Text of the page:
A USP means two things. First, it’s something you do that fits a specific need your customers have.  Second, it stands out in your customers’ (and prospects) minds as unique and special.

If you don’t  have a USP, you’ll need to create one.

How a market niche USP works

Insomnia Cookies in NY promises fresh, hot cookies delivered to your door in the middle of the night (just the thing for college students and night owls with the late night munchies).

There are dozens of laundromats here, but there’s one near me that’s open 24/7 (so I guess you do your laundry and then order some cookies to eat while you wait).

Both of those places have unique selling propositions; and the laundromat has managed to find one in a really crowded marketplace.  They’re not just selling clean clothes, they are selling convenience.

What are you really selling?

Someone on Marketing Profs asked how they can tell their web site visitors that they’re the only vendor on the Knot (wedding) website that is located in Arizona and specializes in lighting. The other vendors all do lots of other things, including provide DJs, flowers, and decorations.

Right track

The lighting vendor is on the right track (if you’ll pardon the pun). He’s focusing on doing one thing and doing it well. He’s obviously learned how to find a unique market niche.  He does lighting.  For weddings.  Period. Not concerts, not conferences, just weddings.

Wrong USP

The USP needs to be fixed. He’s emphasizing something (being the only Knot lighting vendor in his state) that doesn’t matter to his clients. They aren’t going to care that he is the only vendor who does nothing but lighting unless he gives them a specific reason that his single focus makes him a better choice.

What does matter to a bride is looking good on her wedding day. What if instead of talking about himself (being the only vendor), he talked about what the bride would get.

“Look like a movie star on your wedding day.”

“Look so good Angelina will be jealous.”

He’s not really selling lighting. He’s selling glamor. What if he emphasized that instead? He’d have something that the other wedding vendors couldn’t duplicate (because they are trying to do too many other things besides lighting).

Do you know what you’re really selling?  What do your clients really want?  To look like movie stars?  To save time?  To have less stress?

How do you give that to them? And how do you do it in a way that makes you stand out from the competition?

Not sure? Ask in the comments.

Cool tools tomorrow!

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earn more with niche marketing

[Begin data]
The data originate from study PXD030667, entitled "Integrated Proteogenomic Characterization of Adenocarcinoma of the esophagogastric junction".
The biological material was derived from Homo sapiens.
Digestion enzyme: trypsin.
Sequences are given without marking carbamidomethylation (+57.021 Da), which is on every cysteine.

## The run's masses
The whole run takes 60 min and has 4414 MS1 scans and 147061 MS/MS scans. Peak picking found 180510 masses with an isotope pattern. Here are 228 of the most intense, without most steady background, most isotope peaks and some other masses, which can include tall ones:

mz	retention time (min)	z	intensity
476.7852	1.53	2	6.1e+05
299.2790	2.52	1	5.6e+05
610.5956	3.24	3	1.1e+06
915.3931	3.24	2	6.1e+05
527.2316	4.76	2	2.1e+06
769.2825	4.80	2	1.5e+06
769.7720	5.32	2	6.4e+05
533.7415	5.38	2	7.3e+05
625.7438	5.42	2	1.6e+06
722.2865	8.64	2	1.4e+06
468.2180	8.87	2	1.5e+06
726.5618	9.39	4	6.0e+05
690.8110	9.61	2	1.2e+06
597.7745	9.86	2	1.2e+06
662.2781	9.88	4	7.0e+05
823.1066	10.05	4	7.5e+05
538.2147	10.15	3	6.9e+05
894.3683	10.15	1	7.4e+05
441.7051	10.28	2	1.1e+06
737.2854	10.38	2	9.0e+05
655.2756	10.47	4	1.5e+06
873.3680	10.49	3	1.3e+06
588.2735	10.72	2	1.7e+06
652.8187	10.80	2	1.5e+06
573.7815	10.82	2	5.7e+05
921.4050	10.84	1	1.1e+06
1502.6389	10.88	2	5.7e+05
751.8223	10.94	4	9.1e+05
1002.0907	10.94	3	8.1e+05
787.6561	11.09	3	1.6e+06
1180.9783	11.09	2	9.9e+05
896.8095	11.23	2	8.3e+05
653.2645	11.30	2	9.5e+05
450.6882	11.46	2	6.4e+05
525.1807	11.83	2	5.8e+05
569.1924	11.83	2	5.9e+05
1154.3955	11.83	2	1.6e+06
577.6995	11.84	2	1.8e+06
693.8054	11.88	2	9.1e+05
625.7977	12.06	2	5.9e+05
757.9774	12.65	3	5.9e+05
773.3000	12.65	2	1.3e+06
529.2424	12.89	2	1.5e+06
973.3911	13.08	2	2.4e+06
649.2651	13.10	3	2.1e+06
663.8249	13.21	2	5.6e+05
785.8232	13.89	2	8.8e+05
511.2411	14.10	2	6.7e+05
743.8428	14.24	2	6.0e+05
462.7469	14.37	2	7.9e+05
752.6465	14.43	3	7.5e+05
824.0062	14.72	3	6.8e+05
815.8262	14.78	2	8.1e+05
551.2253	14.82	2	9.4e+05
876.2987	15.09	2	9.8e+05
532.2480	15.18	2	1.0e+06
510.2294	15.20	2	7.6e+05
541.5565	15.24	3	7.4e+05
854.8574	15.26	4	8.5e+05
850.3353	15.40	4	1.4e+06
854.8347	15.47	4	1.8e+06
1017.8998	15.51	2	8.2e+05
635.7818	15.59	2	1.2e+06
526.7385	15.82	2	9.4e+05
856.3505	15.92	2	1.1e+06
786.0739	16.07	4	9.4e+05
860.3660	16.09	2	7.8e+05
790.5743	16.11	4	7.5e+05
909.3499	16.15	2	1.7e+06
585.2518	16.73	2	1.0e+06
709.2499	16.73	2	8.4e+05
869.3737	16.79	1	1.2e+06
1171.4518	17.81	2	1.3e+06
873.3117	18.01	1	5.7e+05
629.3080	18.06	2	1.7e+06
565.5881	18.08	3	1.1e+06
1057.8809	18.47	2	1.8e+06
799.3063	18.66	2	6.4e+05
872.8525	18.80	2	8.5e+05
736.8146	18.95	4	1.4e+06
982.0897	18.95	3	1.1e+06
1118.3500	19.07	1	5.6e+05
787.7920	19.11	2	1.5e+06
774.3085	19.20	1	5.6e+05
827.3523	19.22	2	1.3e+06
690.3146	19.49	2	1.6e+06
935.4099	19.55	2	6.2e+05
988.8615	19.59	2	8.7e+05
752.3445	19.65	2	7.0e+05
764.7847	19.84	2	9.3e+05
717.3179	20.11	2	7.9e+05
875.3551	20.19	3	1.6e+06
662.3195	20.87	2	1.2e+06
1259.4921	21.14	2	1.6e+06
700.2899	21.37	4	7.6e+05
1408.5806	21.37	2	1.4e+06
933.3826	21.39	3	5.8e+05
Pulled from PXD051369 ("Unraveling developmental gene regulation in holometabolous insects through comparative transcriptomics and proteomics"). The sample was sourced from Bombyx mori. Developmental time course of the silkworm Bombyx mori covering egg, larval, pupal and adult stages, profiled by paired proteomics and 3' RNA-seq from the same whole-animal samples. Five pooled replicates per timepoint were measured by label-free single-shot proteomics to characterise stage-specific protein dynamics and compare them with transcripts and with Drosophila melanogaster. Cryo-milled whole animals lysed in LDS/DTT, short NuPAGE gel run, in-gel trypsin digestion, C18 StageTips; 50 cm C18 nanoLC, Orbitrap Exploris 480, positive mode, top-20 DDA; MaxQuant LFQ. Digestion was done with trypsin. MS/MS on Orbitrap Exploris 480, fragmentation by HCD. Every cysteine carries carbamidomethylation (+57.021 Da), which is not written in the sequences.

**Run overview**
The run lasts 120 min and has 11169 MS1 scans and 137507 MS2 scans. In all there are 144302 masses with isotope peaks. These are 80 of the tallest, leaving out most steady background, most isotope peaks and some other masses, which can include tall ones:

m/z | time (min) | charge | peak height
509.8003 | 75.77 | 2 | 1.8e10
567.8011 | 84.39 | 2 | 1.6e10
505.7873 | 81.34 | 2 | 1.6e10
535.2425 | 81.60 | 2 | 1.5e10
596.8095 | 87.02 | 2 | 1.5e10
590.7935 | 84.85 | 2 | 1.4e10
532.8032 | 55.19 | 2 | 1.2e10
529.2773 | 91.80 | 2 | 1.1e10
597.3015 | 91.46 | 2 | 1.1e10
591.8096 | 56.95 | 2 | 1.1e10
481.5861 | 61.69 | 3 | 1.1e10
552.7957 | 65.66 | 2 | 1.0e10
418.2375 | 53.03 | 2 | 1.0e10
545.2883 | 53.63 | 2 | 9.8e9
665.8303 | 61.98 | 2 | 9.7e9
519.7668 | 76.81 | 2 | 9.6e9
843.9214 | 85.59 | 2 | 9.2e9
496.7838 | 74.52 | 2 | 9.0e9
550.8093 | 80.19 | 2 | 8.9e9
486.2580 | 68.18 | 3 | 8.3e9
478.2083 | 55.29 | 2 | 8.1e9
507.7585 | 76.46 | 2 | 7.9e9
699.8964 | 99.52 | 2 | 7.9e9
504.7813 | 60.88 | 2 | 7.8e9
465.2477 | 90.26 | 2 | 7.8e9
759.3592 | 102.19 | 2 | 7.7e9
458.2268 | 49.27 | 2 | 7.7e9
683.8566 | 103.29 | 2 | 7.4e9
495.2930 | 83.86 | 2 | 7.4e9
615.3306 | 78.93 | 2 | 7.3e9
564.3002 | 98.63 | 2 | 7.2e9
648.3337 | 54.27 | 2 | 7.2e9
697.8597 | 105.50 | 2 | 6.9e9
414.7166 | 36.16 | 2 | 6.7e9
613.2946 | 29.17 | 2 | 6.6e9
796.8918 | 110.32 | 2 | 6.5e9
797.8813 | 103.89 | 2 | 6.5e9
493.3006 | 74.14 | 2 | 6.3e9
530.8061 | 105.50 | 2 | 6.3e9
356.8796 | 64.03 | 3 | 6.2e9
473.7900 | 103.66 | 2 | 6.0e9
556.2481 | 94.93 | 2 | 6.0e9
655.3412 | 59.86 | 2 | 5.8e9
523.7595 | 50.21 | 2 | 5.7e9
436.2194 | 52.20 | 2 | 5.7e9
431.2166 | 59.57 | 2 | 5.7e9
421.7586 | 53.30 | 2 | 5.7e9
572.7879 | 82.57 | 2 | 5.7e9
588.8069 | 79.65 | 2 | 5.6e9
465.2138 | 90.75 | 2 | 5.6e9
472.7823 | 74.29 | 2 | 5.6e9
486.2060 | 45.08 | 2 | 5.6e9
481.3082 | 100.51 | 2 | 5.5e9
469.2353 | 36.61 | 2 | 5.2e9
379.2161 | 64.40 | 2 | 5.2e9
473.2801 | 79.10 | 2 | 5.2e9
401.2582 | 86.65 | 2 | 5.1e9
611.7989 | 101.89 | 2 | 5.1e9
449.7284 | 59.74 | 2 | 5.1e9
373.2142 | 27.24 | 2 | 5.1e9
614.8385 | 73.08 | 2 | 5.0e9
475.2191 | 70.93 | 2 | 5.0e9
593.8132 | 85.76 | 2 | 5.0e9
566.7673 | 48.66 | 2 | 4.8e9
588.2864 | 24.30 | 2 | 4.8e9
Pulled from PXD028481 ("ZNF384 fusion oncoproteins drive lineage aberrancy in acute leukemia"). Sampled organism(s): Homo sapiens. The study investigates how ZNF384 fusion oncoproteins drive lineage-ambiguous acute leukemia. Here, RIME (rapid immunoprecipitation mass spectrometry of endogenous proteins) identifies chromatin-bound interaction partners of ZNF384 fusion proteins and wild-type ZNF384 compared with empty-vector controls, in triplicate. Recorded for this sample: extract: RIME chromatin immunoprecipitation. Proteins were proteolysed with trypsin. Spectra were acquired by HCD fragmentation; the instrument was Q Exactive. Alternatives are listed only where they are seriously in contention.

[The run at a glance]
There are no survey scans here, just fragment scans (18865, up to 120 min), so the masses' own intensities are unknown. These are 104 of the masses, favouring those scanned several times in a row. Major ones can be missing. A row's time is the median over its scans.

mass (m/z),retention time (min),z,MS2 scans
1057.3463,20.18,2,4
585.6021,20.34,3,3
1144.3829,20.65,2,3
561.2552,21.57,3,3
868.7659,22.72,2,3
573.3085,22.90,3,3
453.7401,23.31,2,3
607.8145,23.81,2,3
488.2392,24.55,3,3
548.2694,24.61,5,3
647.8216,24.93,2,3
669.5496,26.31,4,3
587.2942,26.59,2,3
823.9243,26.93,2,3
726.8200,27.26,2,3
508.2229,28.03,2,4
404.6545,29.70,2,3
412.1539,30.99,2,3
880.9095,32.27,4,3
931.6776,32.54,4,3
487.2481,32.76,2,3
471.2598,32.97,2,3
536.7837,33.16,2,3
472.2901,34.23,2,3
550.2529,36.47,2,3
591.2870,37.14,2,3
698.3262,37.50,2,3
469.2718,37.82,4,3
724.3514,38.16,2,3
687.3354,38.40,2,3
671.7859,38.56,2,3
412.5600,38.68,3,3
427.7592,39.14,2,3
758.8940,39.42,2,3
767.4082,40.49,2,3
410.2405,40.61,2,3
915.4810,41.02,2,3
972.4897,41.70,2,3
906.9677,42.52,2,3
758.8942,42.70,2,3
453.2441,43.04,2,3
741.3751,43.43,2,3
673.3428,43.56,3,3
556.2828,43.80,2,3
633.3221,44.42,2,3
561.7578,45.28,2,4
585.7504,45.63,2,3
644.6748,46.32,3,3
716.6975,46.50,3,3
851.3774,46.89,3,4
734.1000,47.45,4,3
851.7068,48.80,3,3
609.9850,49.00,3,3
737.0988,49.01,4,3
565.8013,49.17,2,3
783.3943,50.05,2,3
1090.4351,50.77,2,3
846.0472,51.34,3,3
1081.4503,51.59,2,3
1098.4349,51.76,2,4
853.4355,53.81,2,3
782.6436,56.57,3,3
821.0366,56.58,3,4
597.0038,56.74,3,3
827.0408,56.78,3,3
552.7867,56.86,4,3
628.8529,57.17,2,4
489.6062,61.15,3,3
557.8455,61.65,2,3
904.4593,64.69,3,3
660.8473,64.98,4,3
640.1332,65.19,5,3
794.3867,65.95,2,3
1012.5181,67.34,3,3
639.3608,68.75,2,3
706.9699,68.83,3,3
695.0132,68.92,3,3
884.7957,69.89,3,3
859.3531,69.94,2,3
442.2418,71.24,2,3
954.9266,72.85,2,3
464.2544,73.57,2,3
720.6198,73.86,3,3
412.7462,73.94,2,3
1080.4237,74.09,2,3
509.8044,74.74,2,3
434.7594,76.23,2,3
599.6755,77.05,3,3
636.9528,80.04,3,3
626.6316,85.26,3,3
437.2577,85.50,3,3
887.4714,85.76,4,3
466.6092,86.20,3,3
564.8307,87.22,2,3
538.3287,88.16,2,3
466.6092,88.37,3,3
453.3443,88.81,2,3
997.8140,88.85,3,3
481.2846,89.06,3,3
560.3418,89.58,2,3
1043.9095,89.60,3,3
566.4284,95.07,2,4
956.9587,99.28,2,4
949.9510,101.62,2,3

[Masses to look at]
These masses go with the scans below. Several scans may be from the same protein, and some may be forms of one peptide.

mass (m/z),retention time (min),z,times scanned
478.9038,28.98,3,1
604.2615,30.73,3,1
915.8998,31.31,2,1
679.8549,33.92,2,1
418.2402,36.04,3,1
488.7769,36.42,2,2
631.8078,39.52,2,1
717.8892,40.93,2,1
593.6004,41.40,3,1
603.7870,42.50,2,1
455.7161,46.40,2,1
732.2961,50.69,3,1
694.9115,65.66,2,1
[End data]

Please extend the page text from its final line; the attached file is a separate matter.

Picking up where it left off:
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  • select a “target” market and build a tribe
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Are you a Eierlegendewollmilchsau?

egg laying wool milk pig

Many thanks to cocoate for this image

What in the world is an Eierlegendewollmilchsau?

I just learned this word today, from Carmen, who was kind enough to let me share it with you.

It means an egg-laying wool milk pig.

Something that doesn’t make sense. An animal that is trying to do too many things at once.

Are you an Eierlegendewollmilchsau?

But, sometimes, in the rush to get new business, or grow our influence, we forget that companies cannot be Eierlegendewollmilchsaus. As Carmen said, “You can’t be everything to everyone and neither can your organization. Segment, compartmentalize, create a spin-off, do whatever you have to do resist the temptation to become an Eierlegendewollmilchsau.”

What that means is that you need to concentrate your marketing efforts in one place. Don’t try to lay eggs, produce wool, give milk, and become bacon.

If you want to pursue different passions, such as life coaching and opera singing, separate them.

Pick your “people”

Don’t try to sell to the US military, your local dry cleaners, and stay-at-home moms at the same time. Choose your “fish.”

Build your expertise and your reputation

If you’re a web designer, be a great web designer. Don’t try to design, develop databases, write copy, and streamline packing and shipping all at once.

That’s a Eierlegendewollmilchsau. If you regularly get projects that require multiple skills, form partnerships.

I’m good with words, for instance, but nobody in their right mind wants me to code SQL databases. I leave that to other people.

Share your thoughts

What do you think?  Do you know of any companies that are  Eierlegendewollmilchsaus?  And, did you think I’d be able to find a picture of one?